Dec 7, 2016

[Books] vN (The Machine Dynasty Book 1)

Buried at the back of my review queue was this title, one that I had managed to forget about long enough for me to get a legit Kindle copy of assisted by a Daily Deal sale. But hey reading is still more of a hobby that a job and free books won't pay my rent. But I still do my best to work through all the different books I've committed to review

So here we have vN, a book that may feel a little dated by now since it has been over 4 years since its initial release but I'm glad that I finally read it. And it's quite the interesting title indeed, one that explores a lot of ideas related to identify, sentience and purpose.

A lot of the book reminds me of older "hard sci-fi" as many have come to term it. It's a book with big ideas and challenging concepts but also a direct narrative and a little girl trying to find her way. The fact that this little girl is actually an artificial intelligence and stops being little a few chapters into the book is but a side detail versus the longer narrative at work.

Synopsis: vN is a science fiction novel written by Madeline Ashby and is the first book in her series The Machine Dynasty. I initially received a free copy of this book for review purposes through the Angry Robot Army but eventually bought a copy even before reading the review book.

In this near future world, self-replicating, intelligent robots known as von Neumann machines are a regular part of life. They were the weird result of a religious group's preparations for the Rapture and now they're everywhere. But they aren't out to take over the world since each is programmed with the Fail Safe that prevents them from even just witnessing a human coming into bodily harm.

Amy Peterson is a young robot who is fed very little in order to keep her growth at the same pace of a normal child as part of a happy little family. Her father is human while her mother is another android of the same Clade or model and they get along well enough. But things change drastically when her grandmother re-enters their life in a most violent way and Amy ends up consuming her completely in order to protect her mother. Now her grandmother's personality has been absorbed into her own thoughts and she has also discovered that the Fail Safe does not seem to work for her.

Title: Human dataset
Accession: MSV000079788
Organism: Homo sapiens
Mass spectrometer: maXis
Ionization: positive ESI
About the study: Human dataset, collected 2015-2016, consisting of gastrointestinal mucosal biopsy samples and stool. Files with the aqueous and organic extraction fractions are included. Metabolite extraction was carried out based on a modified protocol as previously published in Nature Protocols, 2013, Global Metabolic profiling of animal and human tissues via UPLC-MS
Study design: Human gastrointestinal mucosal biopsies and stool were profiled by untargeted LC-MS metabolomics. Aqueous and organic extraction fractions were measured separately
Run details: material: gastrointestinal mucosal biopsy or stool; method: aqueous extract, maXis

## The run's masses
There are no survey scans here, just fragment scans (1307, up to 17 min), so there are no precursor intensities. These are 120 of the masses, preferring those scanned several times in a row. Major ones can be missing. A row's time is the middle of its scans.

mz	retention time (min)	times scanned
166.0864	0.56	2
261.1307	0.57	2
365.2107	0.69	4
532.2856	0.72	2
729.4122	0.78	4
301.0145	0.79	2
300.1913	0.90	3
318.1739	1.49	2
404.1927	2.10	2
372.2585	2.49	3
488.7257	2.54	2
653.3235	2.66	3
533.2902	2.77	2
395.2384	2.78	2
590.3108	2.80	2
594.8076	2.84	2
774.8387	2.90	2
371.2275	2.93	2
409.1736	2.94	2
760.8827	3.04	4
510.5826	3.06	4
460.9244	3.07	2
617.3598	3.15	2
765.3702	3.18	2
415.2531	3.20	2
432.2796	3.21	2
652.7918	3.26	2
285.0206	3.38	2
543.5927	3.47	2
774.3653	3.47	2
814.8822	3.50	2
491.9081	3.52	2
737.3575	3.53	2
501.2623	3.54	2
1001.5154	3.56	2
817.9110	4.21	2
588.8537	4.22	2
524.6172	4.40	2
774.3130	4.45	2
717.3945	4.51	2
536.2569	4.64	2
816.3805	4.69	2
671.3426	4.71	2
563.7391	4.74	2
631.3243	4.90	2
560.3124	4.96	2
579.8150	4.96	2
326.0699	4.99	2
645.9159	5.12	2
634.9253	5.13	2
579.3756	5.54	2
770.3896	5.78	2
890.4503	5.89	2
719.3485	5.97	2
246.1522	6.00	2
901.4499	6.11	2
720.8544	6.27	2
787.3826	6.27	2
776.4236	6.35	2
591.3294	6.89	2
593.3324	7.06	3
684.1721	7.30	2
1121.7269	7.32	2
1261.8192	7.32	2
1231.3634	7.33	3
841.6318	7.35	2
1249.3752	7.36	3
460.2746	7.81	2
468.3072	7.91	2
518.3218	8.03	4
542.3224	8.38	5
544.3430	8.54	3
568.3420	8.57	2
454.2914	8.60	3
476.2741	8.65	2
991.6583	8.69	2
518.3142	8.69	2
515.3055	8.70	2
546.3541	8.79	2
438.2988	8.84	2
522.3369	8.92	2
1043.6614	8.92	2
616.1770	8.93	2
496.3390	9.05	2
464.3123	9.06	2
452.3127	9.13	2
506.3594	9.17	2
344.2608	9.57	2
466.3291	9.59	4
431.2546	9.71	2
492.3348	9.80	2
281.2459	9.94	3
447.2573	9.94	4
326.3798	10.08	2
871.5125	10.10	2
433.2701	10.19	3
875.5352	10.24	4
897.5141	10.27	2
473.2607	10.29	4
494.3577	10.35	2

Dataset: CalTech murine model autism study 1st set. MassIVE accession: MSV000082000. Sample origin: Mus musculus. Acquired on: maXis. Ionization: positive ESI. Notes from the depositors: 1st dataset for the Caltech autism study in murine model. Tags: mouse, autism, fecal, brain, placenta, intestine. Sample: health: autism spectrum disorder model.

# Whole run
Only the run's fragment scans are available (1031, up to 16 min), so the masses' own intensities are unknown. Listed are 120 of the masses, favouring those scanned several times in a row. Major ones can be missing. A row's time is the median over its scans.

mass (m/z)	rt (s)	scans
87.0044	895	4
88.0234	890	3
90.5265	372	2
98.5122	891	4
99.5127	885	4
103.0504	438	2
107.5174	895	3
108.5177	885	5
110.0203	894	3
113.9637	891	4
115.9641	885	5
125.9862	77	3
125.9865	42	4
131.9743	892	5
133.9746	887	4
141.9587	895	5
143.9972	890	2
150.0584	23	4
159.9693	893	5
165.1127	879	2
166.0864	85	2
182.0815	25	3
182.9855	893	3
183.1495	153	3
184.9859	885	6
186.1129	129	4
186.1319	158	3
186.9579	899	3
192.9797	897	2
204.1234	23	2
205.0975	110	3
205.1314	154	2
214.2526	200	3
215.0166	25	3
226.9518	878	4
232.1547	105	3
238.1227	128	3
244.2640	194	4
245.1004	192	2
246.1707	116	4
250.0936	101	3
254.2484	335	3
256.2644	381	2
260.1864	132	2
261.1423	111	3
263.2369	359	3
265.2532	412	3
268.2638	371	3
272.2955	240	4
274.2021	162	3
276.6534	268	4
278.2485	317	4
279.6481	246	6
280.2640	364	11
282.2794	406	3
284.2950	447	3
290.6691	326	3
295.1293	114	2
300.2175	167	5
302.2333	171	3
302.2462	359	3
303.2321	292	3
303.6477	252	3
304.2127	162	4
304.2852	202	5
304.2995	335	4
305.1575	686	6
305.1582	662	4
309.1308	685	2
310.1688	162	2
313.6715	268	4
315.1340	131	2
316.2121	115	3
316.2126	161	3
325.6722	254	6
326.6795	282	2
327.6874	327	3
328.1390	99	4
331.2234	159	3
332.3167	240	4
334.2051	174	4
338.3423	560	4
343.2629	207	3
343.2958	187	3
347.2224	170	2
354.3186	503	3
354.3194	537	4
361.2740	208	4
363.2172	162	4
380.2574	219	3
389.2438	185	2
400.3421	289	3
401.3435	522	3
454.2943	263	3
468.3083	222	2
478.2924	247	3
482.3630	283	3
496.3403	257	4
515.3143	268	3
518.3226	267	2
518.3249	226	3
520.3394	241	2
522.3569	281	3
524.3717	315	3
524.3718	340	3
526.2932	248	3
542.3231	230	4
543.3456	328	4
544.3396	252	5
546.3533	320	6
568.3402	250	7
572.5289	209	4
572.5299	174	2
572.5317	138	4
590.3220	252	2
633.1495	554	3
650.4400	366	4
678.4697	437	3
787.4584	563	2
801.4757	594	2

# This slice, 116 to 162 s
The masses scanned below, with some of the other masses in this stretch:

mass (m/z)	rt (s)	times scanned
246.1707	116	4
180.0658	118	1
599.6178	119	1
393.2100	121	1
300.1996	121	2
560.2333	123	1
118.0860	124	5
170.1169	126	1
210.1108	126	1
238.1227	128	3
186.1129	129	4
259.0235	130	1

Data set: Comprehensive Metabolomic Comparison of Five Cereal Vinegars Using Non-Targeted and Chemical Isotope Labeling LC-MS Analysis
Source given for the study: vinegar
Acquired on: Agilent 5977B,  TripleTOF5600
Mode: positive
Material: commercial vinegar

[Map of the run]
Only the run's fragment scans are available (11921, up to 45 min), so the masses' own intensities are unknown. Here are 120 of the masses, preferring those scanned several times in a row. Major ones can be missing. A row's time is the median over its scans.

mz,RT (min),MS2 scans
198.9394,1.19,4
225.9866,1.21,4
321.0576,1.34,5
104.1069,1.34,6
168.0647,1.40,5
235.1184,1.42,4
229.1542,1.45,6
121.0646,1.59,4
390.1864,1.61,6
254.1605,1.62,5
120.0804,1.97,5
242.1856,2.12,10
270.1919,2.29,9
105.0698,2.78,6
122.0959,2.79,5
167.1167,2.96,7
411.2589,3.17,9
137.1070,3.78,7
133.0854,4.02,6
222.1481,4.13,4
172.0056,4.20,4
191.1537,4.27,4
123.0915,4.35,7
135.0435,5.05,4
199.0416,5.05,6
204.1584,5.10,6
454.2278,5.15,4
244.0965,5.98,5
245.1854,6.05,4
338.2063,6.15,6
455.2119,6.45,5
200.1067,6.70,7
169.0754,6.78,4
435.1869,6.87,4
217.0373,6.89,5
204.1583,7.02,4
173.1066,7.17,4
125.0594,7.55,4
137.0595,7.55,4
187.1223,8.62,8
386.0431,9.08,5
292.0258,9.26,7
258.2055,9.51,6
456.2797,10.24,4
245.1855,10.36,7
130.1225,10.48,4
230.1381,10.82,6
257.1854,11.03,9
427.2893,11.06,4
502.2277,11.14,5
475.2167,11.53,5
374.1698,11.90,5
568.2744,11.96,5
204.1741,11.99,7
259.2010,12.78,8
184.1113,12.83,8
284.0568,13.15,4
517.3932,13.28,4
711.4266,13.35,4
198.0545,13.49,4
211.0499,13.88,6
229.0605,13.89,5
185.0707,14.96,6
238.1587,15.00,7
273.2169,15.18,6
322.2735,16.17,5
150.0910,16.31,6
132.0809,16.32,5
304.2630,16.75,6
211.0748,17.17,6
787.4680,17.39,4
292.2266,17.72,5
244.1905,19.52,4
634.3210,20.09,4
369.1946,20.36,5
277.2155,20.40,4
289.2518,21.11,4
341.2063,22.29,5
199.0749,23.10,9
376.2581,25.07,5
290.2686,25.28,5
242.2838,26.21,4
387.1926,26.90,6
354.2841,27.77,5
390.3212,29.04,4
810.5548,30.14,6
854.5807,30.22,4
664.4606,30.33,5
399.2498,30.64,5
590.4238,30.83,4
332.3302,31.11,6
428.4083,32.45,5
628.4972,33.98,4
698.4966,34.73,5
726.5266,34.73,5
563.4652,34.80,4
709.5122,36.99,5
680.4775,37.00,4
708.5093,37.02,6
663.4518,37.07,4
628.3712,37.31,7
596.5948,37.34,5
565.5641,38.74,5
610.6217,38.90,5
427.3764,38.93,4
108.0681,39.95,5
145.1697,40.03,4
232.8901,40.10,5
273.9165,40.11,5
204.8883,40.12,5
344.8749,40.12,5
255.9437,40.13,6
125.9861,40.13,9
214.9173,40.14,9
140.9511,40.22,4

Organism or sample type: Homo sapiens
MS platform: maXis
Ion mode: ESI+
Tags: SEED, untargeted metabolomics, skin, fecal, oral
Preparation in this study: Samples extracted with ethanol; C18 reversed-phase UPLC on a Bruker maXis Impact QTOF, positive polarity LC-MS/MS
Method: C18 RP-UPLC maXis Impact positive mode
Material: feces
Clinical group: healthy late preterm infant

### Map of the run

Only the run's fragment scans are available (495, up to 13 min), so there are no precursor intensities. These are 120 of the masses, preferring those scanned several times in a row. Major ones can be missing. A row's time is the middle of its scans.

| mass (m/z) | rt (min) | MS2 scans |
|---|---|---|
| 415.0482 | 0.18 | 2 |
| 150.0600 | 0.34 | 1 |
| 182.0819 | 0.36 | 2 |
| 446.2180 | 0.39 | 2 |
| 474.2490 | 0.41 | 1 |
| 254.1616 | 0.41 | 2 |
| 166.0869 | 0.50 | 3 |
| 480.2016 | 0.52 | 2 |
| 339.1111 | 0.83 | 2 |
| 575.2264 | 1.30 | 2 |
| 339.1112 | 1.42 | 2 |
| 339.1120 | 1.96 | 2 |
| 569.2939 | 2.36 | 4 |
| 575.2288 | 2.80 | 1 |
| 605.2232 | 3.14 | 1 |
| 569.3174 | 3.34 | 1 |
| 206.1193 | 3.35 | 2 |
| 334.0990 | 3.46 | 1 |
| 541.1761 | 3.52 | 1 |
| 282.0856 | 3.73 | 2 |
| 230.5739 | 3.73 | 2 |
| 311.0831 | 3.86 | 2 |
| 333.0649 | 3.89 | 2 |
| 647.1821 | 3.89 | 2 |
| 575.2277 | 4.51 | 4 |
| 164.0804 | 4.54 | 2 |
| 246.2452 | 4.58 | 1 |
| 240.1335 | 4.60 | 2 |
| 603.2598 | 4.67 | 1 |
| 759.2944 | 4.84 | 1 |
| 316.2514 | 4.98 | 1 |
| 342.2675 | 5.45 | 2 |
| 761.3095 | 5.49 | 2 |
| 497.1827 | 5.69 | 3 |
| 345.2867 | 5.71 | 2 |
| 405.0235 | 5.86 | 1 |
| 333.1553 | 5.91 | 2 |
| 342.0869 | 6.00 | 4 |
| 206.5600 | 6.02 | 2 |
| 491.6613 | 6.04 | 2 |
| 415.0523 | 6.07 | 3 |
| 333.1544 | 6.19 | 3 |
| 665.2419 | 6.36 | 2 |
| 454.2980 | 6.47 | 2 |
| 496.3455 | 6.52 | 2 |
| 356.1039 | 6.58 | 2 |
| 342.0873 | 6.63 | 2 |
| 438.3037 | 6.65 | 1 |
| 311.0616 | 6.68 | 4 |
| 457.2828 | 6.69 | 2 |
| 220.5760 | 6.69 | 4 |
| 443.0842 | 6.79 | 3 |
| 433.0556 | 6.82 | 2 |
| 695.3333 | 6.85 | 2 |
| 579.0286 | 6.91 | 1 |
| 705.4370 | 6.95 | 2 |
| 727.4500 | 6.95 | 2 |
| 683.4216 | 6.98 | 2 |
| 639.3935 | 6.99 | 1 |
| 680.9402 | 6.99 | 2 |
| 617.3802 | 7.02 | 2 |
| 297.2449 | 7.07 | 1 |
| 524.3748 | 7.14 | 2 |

What I Liked: Like a lot of hard science fiction books out there, the novel tackles a lot of complex ideas starting with these pretty much sentient robots and all the usual questions of self, identity and other good stuff. As much as we have a character on the run for her life, we often have her examining her own thoughts and trying to understand her place in the world. And some characters that she meets along the way, particularly Javier, have similar problems as fellow machines trying to figure out if they deserve lives apart from the humans they were programmed to respect and need to support.

It takes a while to get all the ideas on the table so one can truly understand what's going on and how things generally work. But once you get all those ideas covered, things can be pretty fulfilling as we get through the rest of the story. The ending was a little unexpected but I think the outcome still makes sense and nicely sets the stage for the future.

What Could Have Been Better: Pacing is awkward at times and there are a lot of starts and stops in the feeling of progressing through the plot depending on where you are in the book. We have blissful moments when Amy and Javier are clear of all human interference and then you have faster, more stressful periods when they're being pursued or have once again been captured. And that adds to some of the difficulty of reading the book on top of needing to learn things on your feet about how things work in this version of the near future.

And as much as Amy was raised by a human father and is programmed to emulate humanity, the story being told from her perspective felt very human indeed. Not that I know how the story could have sounded were it more machine-like as it was still written by a person and I can only interpret it as a human being as well. Minor conundrum.

TL;DR: vN is a surprisingly ambitious title with some big ideas about machine life that it tries to tackle. This all largely sets up the stage for things and it's clear there are even bigger ideas that the author wants to tackle in the next few books and I look forward to reading what she has to say. Thus this book still gets a good 3.5 quirks of the different android clades out of a possible 5.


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